NOTE: Effective May 1, 2017, MRPC 1.5(d)(1) was amended to prohibit attorney's fees in a domestic relations matter based upon the lawyer's success, value-added, or results obtained.
October 23, 2009
The use of a "results obtained" or "value added" clause in the charge or calculation of fees in a divorce case makes the fee contingent and thus is prohibited by MRPC 1.5(d).
A Michigan lawyer seeks an opinion as to whether a divorce fee agreement or fee calculation containing a "results obtained" or "value added" factor is ethically permissible. In this situation, the client agrees to pay his/her divorce lawyer: 1) the hourly fee charged by the lawyer for any/all work performed in the case; and 2) an additional amount unilaterally determined by the lawyer which is based on the lawyer's view of the final result and other factors such as the time involved and skill and expertise brought to the case by the lawyer.
We find the conclusion inescapable that a fee based on the lawyer's evaluation of the success, skill, and effort at the conclusion of a matter is a contingent fee.
MRPC 1.5(c) provides:
(c) A fee may be contingent on the outcome of the matter for which the service is rendered, except in a matter in which a contingent fee is prohibited by paragraph (d) or by other law. A contingent-fee agreement shall be in writing and shall state the method by which the fee is to be determined. Upon conclusion of a contingent-fee matter, the lawyer shall provide the client with a written statement of the outcome of the matter and, if there is a recovery, show the remittance to the client and the method of its determination. Emphasis added.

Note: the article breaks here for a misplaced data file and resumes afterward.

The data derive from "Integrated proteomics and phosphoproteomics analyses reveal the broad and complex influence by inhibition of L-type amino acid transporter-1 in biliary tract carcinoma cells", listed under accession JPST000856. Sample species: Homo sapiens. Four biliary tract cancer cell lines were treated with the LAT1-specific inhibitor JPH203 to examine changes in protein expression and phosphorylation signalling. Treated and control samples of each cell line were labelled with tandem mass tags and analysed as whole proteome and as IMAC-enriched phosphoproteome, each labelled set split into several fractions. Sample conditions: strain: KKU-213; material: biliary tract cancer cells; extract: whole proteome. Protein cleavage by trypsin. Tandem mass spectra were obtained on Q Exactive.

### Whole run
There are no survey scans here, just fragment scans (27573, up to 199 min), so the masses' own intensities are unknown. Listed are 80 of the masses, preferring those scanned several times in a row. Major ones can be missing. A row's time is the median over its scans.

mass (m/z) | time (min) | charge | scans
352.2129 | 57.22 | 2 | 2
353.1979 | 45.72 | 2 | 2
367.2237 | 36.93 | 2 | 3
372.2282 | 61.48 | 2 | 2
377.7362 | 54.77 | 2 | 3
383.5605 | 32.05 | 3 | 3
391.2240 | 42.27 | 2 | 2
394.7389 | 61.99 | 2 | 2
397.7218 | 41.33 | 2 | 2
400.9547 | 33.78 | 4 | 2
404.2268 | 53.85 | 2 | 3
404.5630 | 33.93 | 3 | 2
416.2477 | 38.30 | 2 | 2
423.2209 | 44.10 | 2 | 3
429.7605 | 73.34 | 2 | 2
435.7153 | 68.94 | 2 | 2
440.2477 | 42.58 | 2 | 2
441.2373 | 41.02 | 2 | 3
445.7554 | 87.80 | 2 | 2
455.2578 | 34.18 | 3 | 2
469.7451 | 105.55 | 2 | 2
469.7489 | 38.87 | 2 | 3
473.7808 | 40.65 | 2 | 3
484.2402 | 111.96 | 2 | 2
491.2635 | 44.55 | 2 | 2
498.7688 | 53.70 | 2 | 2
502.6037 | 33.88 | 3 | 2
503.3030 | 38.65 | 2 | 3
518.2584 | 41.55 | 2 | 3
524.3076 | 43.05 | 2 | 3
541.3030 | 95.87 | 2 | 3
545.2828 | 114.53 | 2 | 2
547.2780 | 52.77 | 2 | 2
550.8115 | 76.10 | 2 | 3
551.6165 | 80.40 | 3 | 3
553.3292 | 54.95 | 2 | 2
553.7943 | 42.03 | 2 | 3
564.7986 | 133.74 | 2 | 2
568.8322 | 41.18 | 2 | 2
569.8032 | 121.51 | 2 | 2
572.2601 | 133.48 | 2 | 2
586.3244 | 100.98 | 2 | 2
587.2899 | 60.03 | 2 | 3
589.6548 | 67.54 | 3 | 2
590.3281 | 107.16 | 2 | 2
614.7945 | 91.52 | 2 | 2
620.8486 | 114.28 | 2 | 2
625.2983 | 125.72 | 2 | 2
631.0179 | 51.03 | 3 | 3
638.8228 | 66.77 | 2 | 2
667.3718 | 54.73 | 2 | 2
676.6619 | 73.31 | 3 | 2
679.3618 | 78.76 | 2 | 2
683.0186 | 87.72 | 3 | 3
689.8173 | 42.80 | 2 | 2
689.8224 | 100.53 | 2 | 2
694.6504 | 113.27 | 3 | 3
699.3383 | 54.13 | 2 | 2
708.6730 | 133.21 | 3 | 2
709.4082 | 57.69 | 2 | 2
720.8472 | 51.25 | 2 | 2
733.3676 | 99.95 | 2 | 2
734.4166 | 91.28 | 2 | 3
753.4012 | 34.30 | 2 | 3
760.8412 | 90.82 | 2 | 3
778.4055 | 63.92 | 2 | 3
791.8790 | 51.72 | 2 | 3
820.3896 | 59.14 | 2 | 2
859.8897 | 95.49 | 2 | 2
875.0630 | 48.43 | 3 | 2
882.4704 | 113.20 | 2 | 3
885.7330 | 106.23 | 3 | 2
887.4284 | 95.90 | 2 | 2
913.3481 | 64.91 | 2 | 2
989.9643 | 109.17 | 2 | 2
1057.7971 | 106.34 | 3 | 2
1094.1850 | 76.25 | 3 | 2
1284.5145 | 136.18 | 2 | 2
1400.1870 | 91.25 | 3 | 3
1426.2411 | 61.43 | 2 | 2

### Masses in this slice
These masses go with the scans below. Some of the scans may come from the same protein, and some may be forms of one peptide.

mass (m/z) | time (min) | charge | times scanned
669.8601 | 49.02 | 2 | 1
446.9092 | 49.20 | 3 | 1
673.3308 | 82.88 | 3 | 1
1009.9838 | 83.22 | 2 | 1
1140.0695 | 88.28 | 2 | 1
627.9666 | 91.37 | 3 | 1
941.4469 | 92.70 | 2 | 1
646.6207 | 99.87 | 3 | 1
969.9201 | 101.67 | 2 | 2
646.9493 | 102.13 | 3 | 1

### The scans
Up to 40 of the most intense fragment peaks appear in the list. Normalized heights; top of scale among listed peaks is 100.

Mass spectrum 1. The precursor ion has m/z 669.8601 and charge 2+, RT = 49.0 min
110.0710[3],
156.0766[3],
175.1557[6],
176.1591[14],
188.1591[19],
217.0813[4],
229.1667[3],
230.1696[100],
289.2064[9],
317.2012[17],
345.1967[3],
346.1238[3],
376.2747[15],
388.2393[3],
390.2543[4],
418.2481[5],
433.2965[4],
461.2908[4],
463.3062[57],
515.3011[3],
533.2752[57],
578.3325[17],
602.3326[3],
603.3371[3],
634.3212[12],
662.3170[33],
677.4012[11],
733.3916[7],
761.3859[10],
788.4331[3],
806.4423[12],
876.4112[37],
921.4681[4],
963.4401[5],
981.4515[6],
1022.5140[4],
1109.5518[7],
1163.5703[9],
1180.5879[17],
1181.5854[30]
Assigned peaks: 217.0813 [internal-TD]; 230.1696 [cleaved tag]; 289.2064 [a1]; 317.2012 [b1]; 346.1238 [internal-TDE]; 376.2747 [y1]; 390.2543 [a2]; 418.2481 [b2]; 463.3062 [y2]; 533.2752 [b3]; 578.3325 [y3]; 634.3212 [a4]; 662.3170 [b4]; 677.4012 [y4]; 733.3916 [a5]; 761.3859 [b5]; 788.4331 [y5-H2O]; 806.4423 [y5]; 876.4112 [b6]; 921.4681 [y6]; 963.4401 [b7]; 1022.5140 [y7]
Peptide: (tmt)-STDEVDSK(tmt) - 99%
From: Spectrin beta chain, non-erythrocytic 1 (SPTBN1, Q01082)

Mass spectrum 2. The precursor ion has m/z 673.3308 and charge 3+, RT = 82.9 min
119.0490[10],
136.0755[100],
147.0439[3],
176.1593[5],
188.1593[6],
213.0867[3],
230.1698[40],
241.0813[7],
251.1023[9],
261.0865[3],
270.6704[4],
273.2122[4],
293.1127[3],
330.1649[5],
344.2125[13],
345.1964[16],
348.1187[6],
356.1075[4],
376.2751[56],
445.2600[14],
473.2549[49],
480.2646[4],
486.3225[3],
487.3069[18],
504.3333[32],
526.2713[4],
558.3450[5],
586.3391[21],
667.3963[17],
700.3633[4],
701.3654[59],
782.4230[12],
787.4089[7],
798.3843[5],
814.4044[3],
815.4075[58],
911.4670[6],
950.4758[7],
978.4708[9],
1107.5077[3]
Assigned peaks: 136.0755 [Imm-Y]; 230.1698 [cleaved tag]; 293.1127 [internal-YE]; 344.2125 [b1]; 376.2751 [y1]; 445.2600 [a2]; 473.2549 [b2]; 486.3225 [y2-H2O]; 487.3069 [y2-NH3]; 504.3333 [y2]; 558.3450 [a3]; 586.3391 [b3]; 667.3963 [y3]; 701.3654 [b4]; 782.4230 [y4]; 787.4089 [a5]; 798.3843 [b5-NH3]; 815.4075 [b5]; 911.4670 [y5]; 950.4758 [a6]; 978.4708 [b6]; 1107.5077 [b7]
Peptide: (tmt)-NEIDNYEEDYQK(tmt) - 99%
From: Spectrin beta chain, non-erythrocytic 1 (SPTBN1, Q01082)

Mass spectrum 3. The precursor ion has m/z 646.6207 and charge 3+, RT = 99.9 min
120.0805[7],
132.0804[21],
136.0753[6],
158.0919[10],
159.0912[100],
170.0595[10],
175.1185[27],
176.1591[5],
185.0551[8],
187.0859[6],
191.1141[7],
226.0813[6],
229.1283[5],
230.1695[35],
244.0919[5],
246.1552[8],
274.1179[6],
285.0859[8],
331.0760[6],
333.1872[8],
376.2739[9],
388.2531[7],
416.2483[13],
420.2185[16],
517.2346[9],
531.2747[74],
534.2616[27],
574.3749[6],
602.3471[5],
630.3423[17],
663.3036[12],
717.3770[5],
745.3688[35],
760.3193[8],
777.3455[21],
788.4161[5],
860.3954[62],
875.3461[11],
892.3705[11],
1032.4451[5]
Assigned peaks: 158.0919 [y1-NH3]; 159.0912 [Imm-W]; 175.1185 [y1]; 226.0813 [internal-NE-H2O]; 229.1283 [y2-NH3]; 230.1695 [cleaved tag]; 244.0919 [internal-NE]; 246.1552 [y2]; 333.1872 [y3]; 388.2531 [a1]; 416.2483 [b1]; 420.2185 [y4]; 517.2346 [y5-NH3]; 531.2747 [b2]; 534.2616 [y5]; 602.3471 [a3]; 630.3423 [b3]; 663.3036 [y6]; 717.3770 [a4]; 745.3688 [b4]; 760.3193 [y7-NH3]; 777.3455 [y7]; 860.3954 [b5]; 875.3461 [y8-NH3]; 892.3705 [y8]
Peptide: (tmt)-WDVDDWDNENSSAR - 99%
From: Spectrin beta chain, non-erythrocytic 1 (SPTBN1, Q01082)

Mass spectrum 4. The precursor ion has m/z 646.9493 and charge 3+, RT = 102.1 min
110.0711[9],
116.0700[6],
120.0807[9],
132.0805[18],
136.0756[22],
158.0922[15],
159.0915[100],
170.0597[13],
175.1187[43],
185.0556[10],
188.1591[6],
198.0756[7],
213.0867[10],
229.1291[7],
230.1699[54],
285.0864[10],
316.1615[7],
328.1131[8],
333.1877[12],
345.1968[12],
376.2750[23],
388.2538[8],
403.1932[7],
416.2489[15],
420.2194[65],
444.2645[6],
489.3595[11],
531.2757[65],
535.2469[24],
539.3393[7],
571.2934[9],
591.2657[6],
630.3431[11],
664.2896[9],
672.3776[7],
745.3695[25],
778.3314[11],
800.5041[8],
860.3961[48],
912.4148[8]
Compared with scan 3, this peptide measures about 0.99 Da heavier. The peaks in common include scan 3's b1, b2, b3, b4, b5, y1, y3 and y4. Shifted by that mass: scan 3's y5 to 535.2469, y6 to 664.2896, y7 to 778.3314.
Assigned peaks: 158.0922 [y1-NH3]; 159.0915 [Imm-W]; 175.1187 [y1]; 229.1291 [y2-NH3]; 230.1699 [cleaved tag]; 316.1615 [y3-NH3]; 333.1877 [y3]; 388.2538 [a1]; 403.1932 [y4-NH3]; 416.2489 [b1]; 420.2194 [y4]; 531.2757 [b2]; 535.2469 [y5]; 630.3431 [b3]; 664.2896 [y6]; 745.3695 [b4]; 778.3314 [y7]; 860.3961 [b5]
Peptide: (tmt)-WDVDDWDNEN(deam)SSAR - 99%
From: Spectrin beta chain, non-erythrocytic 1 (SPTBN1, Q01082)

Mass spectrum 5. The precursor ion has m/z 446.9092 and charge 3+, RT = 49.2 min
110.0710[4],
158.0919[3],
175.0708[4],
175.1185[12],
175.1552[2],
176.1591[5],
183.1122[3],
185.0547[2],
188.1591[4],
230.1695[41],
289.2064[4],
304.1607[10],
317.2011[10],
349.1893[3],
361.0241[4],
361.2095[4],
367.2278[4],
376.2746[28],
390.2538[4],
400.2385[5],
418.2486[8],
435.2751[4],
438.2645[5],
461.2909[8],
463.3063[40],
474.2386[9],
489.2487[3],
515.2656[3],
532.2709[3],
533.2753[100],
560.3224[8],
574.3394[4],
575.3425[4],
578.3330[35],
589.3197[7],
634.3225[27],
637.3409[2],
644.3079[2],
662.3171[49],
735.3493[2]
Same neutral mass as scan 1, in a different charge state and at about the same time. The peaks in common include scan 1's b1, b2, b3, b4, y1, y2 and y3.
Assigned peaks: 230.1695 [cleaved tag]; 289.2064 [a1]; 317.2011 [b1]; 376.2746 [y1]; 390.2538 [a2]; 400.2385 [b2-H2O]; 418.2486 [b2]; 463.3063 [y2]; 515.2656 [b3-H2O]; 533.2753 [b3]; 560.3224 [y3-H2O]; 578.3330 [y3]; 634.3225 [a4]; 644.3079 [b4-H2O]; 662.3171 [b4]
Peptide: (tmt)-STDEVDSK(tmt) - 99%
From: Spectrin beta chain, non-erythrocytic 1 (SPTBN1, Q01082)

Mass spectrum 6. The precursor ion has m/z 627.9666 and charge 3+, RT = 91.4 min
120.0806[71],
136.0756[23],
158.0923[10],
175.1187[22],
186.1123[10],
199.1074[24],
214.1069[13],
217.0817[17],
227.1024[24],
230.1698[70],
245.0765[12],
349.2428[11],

MRPC 1.5(d) broadly prohibits the use of a contingent fee billing practice in a divorce matter as it states:
(d) A lawyer shall not enter into an arrangement for, charge, or collect a contingent fee in a domestic relations matter or in a criminal matter.
Combining these two rules, a lawyer in a divorce case shall not enter into arrangements for, charge or collect a fee that is contingent on the outcome of the matter for which the service is rendered. A fee agreement that permits a lawyer in a divorce case to calculate a portion of the fee based on "results obtained" or "value added," a unilaterally determined additional amount based on the attorney's view of the final result, is contingent and is ethically impermissible.
Other states have found such clauses to be unethical. See, e.g., State ex rel Oklahoma Bar Ass'n v. Fagin, 848 P2d 11 (Okla 1992) ("results obtained" fee agreement really disguised contingent fee agreement and, therefore, void as a matter of public policy); Salerno v. Salerno, 241 NJ Super 536, 575 A2d 532 (1990). See also Sheresky, Aronson & Mayefsky, LLP v. Whitmore, 17 Misc3d 1108(A), 2007 WL 2894237 (NY Super 2007) ("results obtained" fee violated state court rule; such a fee could also "be viewed as a contingent fee, which is clearly prohibited by" New York's counterpart to Rule 1.5(d)).
While no Michigan case or ethics opinion has specifically addressed these questions, the Michigan Court of Appeals addressed in dicta a "value added" clause in a fee dispute in the domestic relations case of Olson v. Olson, 256 Mich App 619, 637 (2003). In affirming the trial court award of attorney fees, the panel noted that the trial judge based its award on a variety of factors including a "value added" enhancement. In a footnote, the court commented that "Defendant's own expert and attorneys for both parties established that a value added enhancement clause is a common and necessary feature of retainer contracts in 'high end' divorce actions." However, in light of the fact that neither side challenged the propriety of a "value added" or "results obtained" clause, the court did not address the ethical propriety of such a clause.
Under the facts presented by the inquirer, the use of a "results obtained" or "value added" factor in the charge or calculation of fees in a divorce case makes the fee contingent and thus is prohibited by MRPC 1.5(d).